Update, March 30, 2017, 4:20 p.m.: North Carolina Gov. Roy Cooper signed HB 142 into law.
On Wednesday, Republican leaders in the North Carolina General Assembly announced that they had reached an agreement with Democratic Gov. Roy Cooper to repeal the state’s notorious and costly anti-LGBTQ law, HB2. As soon as the “compromise” bill was revealed, however, LGBTQ groups lined up against it, arguing, in essence, that the cure would be worse than the disease. They are absolutely correct. The measure, HB 142, would be an unmitigated disaster for LGBTQ rights. It substitutes the old anti-trans policy for new, equally cruel one—and prevents cities from protecting their own LGBTQ residents. This bill is not a compromise. It is a capitulation.
To understand why HB 142, is so awful, consider what HB2 itself actually did. The legislature pushed through HB2 in response to a Charlotte ordinance that prohibited LGBTQ discrimination in the city. HB2 nullified this ordinance, and any other municipal law that provided greater protections than state law. Since state law doesn’t protect LGBTQ people, HB2 nullified all local LGBTQ nondiscrimination ordinances. More controversially, it also regulated the use of government bathrooms, including those in public schools and universities. Under HB2, individuals had to use the bathroom that corresponded to their “biological sex,” as listed on their birth certificate. In many states, it is difficult or impossible for trans people to alter their birth certificate. So this provision effectively bars countless trans people from using government bathrooms.
HB 142 would repeal HB2 in its entirety—and replace it with something just as odious. The bill forbids “state agencies, boards, offices, departments, institutions,” and “branches of government,” including public universities, from regulating “access to multiple occupancy restrooms, showers, or changing facilities.” It applies this same rule to “local boards of education,” meaning these boards cannot pass trans-inclusive policies. Instead, local governments, public universities, and school boards would have to wait for permission from the General Assembly to protect trans people. Of course, the heavily gerrymandered, vehemently anti-trans, Republican-dominated legislature will almost certainly never grant this permission.
That’s not the end of it. HB 142 would also impose a years-long moratorium on local LGBTQ nondiscrimination ordinances. The bill would bar any city from “regulating private employment practices or regulating public accommodations” until December 1, 2020. There is nothing to stop the General Assembly from extending this moratorium as its expiration date draws closer.
HB2’s fiercest critics have already come out strong against HB 142. The Human Rights Campaign, Equality North Carolina, Lambda Legal, and the ACLU all oppose the bill, arguing (accurately) that it enshrines anti-trans discrimination without providing any significant benefits. They’re right. The bill would leave trans North Carolinians in a state of limbo, without any clear legal protection, at a time when they have been placed at the center of a political firestorm. North Carolina’s trans community has never been more vulnerable than it is now. The collective ire of the anti-trans movement is bearing down upon them. And HB 142 would legitimize the deprivation of their rights under the banner of bipartisanship.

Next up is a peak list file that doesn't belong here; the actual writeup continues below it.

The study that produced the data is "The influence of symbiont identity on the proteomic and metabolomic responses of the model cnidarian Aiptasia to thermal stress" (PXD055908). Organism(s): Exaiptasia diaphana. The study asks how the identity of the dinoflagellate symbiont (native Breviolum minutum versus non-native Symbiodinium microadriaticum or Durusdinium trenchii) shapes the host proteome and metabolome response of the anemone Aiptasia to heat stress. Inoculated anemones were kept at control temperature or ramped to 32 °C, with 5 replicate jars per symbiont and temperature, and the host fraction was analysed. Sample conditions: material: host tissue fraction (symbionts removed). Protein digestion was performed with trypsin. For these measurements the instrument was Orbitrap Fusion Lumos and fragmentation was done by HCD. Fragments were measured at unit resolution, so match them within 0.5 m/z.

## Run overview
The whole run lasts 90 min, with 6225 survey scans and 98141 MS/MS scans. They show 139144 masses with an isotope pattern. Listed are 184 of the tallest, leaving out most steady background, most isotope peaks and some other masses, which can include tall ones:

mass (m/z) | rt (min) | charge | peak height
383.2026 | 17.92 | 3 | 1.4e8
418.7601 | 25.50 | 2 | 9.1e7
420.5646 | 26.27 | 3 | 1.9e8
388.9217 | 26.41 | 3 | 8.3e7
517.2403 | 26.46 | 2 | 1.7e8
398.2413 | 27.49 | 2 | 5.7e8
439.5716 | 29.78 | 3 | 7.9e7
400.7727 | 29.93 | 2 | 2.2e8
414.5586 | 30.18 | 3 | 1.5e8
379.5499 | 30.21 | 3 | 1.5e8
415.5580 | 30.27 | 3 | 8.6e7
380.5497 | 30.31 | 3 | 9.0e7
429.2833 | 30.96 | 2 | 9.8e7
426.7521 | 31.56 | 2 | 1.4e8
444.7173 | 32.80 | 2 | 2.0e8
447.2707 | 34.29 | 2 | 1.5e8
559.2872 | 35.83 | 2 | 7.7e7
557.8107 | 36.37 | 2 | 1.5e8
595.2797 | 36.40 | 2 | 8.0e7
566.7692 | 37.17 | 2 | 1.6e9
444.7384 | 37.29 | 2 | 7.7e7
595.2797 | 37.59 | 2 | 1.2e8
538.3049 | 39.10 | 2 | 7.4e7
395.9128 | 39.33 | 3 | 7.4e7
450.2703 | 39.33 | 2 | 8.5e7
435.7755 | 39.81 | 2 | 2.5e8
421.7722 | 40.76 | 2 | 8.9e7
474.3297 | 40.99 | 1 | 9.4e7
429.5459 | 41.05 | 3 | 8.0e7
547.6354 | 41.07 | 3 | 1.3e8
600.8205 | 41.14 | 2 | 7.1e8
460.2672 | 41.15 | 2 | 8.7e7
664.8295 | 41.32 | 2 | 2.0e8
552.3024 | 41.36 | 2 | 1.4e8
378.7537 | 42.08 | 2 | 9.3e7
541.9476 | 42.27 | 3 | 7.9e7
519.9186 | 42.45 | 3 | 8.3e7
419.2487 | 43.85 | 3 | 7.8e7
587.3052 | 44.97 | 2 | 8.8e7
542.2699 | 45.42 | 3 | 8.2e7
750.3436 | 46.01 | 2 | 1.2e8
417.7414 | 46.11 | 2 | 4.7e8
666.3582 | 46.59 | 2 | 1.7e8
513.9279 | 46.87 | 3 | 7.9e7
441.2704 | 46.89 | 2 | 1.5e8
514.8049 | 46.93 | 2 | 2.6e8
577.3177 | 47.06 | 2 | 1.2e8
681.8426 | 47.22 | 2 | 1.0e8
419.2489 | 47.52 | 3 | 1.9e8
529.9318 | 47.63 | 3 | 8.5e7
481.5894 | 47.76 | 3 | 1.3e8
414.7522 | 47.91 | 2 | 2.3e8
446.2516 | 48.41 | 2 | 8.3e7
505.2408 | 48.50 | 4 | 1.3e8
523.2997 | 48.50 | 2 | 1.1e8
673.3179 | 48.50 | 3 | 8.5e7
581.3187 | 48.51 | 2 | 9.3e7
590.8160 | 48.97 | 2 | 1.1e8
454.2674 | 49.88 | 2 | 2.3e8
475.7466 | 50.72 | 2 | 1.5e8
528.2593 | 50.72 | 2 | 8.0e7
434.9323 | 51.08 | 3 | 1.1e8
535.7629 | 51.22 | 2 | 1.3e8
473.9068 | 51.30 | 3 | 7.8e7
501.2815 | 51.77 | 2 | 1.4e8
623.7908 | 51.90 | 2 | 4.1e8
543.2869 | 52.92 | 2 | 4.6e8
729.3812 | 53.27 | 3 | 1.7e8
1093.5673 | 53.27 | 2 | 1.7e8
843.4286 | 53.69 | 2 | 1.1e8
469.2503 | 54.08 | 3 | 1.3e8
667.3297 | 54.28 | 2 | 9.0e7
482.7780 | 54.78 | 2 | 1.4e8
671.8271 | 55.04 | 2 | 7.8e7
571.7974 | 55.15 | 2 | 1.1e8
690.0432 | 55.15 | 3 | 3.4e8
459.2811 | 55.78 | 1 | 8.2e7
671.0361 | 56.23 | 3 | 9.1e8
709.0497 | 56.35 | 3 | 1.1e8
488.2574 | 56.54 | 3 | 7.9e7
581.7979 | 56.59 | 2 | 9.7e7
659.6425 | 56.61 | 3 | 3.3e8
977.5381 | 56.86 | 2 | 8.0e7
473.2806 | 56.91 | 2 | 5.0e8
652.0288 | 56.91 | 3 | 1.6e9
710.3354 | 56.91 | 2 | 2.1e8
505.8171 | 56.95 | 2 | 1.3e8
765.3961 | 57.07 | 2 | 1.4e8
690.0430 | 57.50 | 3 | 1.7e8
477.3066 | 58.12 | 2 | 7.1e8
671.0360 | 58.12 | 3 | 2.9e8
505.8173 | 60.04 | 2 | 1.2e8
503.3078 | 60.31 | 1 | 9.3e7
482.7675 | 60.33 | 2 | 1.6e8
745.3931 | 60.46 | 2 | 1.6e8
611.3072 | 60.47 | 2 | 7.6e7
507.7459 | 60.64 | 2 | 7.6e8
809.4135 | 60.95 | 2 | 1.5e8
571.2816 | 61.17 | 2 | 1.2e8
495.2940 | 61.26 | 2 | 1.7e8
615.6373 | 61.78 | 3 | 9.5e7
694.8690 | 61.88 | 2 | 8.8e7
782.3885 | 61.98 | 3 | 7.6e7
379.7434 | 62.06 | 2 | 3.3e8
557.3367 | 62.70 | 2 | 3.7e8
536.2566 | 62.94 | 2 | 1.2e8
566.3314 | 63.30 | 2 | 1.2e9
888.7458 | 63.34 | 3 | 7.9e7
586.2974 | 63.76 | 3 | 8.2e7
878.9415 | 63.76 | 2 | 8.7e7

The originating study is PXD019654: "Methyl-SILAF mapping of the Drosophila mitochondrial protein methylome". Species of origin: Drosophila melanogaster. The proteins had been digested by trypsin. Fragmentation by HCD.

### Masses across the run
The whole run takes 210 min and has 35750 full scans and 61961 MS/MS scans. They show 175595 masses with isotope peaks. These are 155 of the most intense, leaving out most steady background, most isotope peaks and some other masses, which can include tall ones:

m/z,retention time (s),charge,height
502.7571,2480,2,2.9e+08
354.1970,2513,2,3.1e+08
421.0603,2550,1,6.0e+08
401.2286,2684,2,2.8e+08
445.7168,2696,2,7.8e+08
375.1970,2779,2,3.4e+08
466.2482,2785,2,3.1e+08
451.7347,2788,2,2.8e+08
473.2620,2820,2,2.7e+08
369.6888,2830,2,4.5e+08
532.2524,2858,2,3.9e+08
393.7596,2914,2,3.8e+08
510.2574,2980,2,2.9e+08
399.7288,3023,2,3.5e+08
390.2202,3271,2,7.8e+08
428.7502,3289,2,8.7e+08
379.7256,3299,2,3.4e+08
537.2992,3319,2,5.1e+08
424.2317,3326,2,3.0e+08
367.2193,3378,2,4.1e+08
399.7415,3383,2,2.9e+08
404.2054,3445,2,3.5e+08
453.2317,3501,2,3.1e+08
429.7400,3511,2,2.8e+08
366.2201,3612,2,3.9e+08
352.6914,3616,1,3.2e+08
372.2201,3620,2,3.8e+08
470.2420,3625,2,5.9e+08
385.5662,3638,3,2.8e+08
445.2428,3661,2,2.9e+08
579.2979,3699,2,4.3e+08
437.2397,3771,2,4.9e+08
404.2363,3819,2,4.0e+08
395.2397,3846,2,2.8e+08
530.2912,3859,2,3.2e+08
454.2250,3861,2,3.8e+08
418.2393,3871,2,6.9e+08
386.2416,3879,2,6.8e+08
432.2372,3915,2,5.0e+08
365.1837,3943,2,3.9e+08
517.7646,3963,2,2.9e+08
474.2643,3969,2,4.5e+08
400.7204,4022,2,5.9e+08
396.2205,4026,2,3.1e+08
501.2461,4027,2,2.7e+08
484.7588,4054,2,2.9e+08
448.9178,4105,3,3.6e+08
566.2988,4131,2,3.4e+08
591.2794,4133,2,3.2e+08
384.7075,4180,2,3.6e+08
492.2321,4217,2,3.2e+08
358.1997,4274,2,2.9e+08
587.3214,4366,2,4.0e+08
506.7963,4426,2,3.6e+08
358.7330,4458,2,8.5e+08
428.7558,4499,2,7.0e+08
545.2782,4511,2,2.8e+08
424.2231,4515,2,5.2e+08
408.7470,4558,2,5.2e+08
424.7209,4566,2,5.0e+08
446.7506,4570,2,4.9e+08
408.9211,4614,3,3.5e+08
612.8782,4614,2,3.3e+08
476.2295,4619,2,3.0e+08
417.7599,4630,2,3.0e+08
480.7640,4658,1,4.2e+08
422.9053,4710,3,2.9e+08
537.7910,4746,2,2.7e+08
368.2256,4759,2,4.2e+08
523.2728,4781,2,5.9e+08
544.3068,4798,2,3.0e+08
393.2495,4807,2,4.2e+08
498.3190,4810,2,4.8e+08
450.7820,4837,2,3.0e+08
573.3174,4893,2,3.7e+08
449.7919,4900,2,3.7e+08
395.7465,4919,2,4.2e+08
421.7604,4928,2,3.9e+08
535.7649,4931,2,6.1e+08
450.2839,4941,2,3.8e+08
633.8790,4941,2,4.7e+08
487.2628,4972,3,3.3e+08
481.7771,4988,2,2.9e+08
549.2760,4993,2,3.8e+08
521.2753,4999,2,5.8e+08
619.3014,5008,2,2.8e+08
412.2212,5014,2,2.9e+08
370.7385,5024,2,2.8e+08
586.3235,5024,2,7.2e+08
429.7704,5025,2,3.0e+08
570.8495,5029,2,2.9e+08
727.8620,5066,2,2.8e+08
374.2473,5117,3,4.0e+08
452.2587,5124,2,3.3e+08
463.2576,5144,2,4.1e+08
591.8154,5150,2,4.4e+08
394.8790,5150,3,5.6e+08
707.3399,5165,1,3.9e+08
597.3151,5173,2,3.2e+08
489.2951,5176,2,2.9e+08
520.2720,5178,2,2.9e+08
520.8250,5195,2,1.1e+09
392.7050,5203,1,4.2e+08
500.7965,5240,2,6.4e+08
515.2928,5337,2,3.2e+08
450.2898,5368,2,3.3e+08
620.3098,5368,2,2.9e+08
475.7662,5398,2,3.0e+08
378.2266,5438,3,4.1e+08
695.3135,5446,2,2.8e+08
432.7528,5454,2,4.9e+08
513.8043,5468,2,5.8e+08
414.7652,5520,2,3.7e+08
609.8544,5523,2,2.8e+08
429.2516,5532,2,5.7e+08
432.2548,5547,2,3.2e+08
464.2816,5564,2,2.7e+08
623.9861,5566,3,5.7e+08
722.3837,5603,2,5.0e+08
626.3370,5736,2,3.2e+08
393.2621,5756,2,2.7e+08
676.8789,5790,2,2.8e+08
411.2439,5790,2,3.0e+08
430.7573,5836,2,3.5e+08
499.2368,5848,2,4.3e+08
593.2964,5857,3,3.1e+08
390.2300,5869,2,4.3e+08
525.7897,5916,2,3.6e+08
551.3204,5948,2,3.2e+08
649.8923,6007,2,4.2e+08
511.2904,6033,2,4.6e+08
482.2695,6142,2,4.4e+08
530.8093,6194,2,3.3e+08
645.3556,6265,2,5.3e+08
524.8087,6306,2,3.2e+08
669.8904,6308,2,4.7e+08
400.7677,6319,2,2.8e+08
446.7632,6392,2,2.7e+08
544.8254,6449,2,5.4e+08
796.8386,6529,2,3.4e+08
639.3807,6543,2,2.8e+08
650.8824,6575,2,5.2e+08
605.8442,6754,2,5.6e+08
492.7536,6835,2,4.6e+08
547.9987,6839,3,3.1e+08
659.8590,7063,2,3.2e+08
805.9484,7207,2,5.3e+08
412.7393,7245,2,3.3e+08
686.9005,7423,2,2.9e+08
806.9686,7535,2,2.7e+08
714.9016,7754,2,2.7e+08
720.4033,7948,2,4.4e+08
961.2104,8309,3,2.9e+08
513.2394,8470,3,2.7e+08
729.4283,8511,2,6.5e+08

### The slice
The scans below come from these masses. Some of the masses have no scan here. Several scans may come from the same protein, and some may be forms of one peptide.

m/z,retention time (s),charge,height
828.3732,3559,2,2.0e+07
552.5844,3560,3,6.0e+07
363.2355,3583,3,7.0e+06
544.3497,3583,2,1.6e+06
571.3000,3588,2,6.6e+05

Speaking of: While HB 142 was apparently concocted by Republican legislative leaders, Cooper will own this failure if he signs the bill into law. The dynamic here is obvious. Once Cooper became governor, he owned the economic hardship caused by HB2, politically speaking. He ran, and won, on a platform of repealing HB2. And once in office, his incentive to repeal the law by any means necessary vastly outstripped his incentive to repeal it the right way. This week also delivered an economic one-two punch: The Associated Press estimated that HB2 could cost the state $3.76 billion over a dozen years, and the NCAA announced that it would ban events in the state through 2022 if the bill were not repealed.
Wary of the inevitable political fallout that would land on his shoulders, Cooper got desperate—and got played. In fact, he struck a deal that is far worse than the one that North Carolina Democrats refused to support in December. The December compromise bill included a moratorium of 180 days; HB 142 contains a moratorium of more than 1300 days. Cooper reached this “compromise” late in the day behind closed doors, and allowed the bill to be rushed through the legislature at breakneck speed, just like HB2. Actually, it’s even more procedurally egregious: HB 142 was originally an occupational licensing bill that had already passed the House; to limit the number of votes required, senators gutted the text and replaced it with HB2 “compromise.” No wonder ousted Republican Gov. Pat McCrory supports HB 142! If Cooper signs it, he will become the new face of North Carolina’s anti-trans laws, setting the stage for the bitter McCrory to stage a comeback in 2020.
At a Thursday morning Senate Rules Committee hearing on HB 142, the lead plaintiff in the lawsuit against HB2, Joaquin Carcaño, spoke out against the “compromise” bill. “Lawmakers,” he said, “are choosing basketball over transgender rights.” That neatly captures the catastrophe transpiring in North Carolina today. Forced to choose between a principled defense of trans rights and short-term political gain, Cooper picked the latter. In the process, he betrayed the voters who cast a ballot for him because he championed LGBTQ rights. And what will he get in return? Basketball and optics? North Carolina deserves better than this. And no backer of HB 142 should continue to pretend that they value trans lives over cheap politics and decent publicity.
Additional reporting by Lily Carollo in North Carolina.